It started out as a simple question: is a $75,000 liquidator’s fee for the $117,000 sale of a small shop appropriate? Thus I enter the disreputable world of business deaths and promises not met. One online search leads to another and I start to question whether my combing of court liquidation records is proving informative or simply entertaining (a type of schadenfreude). Continue reading
Dr Frédéric Boissay of the European Central Bank will discuss the implications of financial integration and global imbalances in terms of output, welfare, wealth distribution, and policy interventions at the University of Auckland this afternoon. His modeling points to, on the one hand, financial integration permits a more efficient allocation of savings worldwide in normal times. On the other hand, however, it also implies a current account deficit for the developed country. The current account deficit makes financial crises more likely when it exceeds the liquidity absorption capacity of the developed country.
See Calendar of Events for other economic presentations in NZ.
Nationwide spending through the Paymark electronic payments network dropped 6% from year-ago levels on Tuesday 22 February, the day of the second major Christchurch earthquake, mostly due to a 33% spending drop in the Canterbury region. Subsequent to this there has been only partial recovery in Canterbury and some shift in spending to South Canterbury, but spending beyond these two regions has resumed at the faster-than-of-late 6% p.a. witnessed earlier in February.
We all like success. But do we really understand why some succeed and others do not? Outliers by Malcolm Gladwell is a superb book offering some insights. Just as importantly, it is readable. Gladwell is a story-teller. He has purposely pitched the book at the ‘popular audience’. He is doing something right judging by the book topping overseas best-seller lists recently.
Not surprisingly success is a combination of ability, effort and timing. It is the last two factors on which Gladwell focuses, suggesting for example that 10,000 hours of ‘practice’ was a huge part of the success of Bill Gates and the Beatles, as well as fortunate timing. Another interesting statistic is the prevalence of March quarter birthdays amongst top Canadian ice hockey players, suggestive that a 1 January cut-off for children’s sports teams has biased the chances of sporting success later in life.
The New Zealand Listener recently ran an extensive review of these themes, including a check on the birthdates of the All Blacks. And, yes, the same bias appears to be present.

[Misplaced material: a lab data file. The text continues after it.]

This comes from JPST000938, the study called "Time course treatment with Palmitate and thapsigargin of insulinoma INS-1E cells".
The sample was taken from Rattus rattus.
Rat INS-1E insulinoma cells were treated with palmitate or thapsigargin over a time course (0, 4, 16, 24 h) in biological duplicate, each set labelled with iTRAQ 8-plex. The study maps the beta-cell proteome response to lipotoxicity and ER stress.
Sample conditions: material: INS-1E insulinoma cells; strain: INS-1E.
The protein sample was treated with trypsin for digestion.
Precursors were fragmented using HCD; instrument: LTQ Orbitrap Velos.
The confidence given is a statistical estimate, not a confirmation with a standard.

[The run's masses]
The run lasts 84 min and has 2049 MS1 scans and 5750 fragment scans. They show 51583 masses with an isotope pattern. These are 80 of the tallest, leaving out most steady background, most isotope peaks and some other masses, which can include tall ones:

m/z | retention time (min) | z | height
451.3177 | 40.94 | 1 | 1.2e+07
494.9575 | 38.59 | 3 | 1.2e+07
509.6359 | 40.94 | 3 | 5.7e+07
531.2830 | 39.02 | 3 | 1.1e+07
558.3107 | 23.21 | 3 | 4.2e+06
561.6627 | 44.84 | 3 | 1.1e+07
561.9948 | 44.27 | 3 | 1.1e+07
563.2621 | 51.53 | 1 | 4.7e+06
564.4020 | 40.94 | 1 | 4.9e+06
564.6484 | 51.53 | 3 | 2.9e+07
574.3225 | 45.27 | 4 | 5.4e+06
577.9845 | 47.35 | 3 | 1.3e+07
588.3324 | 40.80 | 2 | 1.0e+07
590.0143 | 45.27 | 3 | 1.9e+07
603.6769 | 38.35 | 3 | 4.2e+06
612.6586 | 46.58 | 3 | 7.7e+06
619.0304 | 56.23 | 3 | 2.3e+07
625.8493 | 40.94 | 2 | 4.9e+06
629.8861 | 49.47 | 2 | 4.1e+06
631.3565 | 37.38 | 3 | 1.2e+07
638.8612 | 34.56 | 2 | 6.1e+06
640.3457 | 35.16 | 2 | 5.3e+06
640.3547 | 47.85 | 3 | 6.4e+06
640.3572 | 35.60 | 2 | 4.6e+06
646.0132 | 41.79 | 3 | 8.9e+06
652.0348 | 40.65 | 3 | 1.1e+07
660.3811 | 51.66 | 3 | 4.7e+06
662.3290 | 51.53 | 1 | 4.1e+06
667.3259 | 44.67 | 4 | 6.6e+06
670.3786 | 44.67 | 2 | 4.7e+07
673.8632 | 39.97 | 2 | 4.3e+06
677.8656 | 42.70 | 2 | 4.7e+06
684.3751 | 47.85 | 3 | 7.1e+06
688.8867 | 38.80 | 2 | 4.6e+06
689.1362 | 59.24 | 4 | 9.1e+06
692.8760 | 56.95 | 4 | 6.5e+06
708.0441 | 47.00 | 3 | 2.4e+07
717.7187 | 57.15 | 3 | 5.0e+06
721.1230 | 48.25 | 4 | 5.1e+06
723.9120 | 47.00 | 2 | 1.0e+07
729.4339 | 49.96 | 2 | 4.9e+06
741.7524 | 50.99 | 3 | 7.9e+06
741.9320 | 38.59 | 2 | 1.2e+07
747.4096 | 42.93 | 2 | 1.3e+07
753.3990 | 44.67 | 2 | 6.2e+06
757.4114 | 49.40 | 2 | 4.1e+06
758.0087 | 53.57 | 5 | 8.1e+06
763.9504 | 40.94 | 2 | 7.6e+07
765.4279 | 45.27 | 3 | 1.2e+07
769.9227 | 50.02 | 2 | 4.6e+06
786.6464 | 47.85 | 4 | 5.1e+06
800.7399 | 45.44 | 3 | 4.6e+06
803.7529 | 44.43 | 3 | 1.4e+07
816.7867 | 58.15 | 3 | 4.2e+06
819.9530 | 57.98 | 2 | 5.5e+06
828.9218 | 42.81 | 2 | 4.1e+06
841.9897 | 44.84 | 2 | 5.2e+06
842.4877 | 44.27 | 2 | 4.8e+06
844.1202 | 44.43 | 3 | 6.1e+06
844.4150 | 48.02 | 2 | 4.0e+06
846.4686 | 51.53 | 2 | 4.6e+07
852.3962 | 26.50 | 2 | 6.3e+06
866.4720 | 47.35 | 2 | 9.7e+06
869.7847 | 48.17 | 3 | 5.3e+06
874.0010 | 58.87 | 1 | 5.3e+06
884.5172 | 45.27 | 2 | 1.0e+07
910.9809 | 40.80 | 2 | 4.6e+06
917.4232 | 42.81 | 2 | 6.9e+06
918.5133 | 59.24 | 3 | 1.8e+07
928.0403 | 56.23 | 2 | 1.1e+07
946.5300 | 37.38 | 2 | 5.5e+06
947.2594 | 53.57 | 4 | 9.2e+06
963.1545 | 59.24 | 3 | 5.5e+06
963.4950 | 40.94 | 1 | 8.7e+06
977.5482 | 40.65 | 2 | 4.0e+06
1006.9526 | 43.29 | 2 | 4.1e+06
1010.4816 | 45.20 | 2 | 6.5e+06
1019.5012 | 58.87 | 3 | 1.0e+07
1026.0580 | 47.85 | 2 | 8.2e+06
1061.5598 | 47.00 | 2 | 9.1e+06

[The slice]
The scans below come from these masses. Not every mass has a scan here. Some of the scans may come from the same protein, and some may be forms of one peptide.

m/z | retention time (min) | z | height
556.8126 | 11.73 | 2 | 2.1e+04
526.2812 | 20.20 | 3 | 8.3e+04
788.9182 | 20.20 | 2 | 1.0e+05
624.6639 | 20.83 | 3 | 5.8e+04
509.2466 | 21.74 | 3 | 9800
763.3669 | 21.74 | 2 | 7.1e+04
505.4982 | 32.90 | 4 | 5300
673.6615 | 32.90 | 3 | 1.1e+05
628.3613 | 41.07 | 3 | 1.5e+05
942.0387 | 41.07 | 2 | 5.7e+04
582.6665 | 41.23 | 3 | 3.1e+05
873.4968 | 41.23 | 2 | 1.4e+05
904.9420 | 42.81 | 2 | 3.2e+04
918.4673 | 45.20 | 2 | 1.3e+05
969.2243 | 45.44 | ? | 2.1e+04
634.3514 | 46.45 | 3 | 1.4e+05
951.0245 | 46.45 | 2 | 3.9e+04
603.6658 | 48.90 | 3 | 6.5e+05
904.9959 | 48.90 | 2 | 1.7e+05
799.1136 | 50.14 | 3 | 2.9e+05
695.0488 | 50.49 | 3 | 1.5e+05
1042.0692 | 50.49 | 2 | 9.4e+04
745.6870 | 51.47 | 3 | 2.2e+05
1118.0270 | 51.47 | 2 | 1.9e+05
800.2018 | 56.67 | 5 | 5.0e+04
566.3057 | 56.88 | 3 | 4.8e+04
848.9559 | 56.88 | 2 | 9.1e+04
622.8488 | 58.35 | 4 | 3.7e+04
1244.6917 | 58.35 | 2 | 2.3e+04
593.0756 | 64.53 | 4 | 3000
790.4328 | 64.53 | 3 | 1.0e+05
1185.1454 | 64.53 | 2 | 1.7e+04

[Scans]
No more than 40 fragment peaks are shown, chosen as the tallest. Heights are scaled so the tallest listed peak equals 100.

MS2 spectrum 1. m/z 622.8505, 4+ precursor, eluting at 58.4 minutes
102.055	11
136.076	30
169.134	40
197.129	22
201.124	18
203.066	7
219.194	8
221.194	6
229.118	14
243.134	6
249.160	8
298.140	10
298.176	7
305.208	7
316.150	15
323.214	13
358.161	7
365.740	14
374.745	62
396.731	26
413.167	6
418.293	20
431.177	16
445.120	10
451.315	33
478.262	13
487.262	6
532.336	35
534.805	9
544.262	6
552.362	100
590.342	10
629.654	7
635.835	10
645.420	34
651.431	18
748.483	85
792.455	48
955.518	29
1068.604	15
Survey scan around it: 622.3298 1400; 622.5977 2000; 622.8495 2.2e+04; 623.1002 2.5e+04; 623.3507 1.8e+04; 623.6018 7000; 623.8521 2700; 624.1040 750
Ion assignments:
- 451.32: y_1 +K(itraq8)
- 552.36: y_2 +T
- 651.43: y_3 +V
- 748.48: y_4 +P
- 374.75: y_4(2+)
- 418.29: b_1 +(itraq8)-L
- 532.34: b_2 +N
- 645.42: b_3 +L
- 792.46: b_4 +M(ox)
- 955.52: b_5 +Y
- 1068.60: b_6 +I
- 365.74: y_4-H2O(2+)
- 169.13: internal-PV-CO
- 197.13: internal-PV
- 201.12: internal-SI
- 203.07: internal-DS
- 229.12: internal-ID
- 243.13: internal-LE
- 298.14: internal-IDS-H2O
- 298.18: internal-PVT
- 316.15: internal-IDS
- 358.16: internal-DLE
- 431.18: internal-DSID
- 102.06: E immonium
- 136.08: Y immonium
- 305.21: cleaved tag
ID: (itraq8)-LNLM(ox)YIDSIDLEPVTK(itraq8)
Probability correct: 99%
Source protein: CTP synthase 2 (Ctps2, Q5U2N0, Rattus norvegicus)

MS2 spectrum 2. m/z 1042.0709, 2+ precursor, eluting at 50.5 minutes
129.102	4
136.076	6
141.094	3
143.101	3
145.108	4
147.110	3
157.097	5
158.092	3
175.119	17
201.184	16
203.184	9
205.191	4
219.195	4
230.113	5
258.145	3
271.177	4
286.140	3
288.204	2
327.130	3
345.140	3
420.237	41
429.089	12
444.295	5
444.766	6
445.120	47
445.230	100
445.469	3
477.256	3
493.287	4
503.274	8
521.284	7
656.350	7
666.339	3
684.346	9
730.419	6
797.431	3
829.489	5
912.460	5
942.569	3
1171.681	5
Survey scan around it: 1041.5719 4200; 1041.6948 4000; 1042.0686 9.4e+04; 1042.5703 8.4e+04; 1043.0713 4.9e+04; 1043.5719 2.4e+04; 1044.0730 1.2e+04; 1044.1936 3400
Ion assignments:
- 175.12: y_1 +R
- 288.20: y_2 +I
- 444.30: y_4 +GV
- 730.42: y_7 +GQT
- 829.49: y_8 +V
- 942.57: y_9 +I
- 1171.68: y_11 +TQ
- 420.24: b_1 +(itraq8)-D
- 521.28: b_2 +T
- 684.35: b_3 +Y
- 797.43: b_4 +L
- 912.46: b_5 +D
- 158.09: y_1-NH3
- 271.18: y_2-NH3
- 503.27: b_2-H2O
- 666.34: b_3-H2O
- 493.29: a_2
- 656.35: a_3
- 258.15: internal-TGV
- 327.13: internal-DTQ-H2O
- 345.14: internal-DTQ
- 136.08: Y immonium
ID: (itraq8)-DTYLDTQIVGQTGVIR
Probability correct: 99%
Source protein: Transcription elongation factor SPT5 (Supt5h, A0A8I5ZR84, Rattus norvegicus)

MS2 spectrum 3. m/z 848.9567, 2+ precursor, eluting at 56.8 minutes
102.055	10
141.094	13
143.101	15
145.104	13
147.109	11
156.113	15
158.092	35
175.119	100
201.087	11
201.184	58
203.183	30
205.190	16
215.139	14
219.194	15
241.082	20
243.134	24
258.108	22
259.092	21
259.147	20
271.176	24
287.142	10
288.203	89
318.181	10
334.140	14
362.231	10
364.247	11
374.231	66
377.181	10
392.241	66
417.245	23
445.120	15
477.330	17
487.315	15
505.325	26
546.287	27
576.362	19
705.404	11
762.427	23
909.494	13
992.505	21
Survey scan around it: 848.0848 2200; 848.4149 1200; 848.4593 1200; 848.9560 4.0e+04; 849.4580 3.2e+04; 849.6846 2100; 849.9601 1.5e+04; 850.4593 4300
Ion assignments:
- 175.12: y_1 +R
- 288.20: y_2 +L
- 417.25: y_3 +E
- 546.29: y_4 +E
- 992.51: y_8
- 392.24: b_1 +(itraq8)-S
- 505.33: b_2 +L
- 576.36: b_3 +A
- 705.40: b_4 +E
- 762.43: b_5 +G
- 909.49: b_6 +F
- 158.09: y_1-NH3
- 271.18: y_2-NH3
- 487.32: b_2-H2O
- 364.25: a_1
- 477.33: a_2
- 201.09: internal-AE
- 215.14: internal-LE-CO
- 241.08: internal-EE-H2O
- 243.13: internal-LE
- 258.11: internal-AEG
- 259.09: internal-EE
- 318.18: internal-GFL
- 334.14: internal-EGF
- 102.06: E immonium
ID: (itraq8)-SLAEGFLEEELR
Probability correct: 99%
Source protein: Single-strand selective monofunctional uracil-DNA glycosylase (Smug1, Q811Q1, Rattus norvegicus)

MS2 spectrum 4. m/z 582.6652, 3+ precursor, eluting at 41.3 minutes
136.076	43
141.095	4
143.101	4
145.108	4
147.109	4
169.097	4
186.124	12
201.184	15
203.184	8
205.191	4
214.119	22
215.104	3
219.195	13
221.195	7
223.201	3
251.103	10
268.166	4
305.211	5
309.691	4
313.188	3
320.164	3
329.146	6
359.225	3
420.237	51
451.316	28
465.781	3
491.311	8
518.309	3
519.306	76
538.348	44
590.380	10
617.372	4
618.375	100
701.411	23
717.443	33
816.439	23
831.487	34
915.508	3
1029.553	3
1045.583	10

Gladwell also explores the role of communication. Communication matters, especially in the cockpit of a commercial plane. You will be pleased to know that New Zealand pilots score well in terms of a “power distance index”. In plain terms, we are willing to speak up, even if the message will upset our supposed superiors. But don’t get too complacent: we don’t score so well when it comes to numbers – for a very logical reason, it turns out.
The stories and insights just keep on flowing, building a fascinating picture of success as a legacy. The popular myth is that of overnight success but more likely success builds gradually. So you are right, in part: it was your parents’ fault all along. But think again. Buried in your past are the seeds of your own success, be it a work ethic or an attitude or a stubbornness or merely some chance acquaintance.
The major criticism of the book appears to be ‘so what?’ The stories are entertaining but the key message is hardly new. That may be the case. But that does not disempower the book. To me, reconsidering what determines my likely success, and considering under what conditions I might succeed, is well worth the time.
You will probably enjoy this book if you liked: Black Swan, another recent top-seller jammed with wonderful stories by Nassim Taleb.
The intention of this blog is to highlight economists’ work and provide material to support education and general understanding, especially as it relates to economics in New Zealand. It is not a forum for advocacy (other than better use of economics). Posts are categorised as Events, Insights or NZAE News (includes subcategories). Posts are also tagged with the JEL Classification and/or as considered appropriate (see list below). Authors are generally Councillors of the NZAE. Anyone can provide comments. Any views expressed are not necessarily those of the NZAE.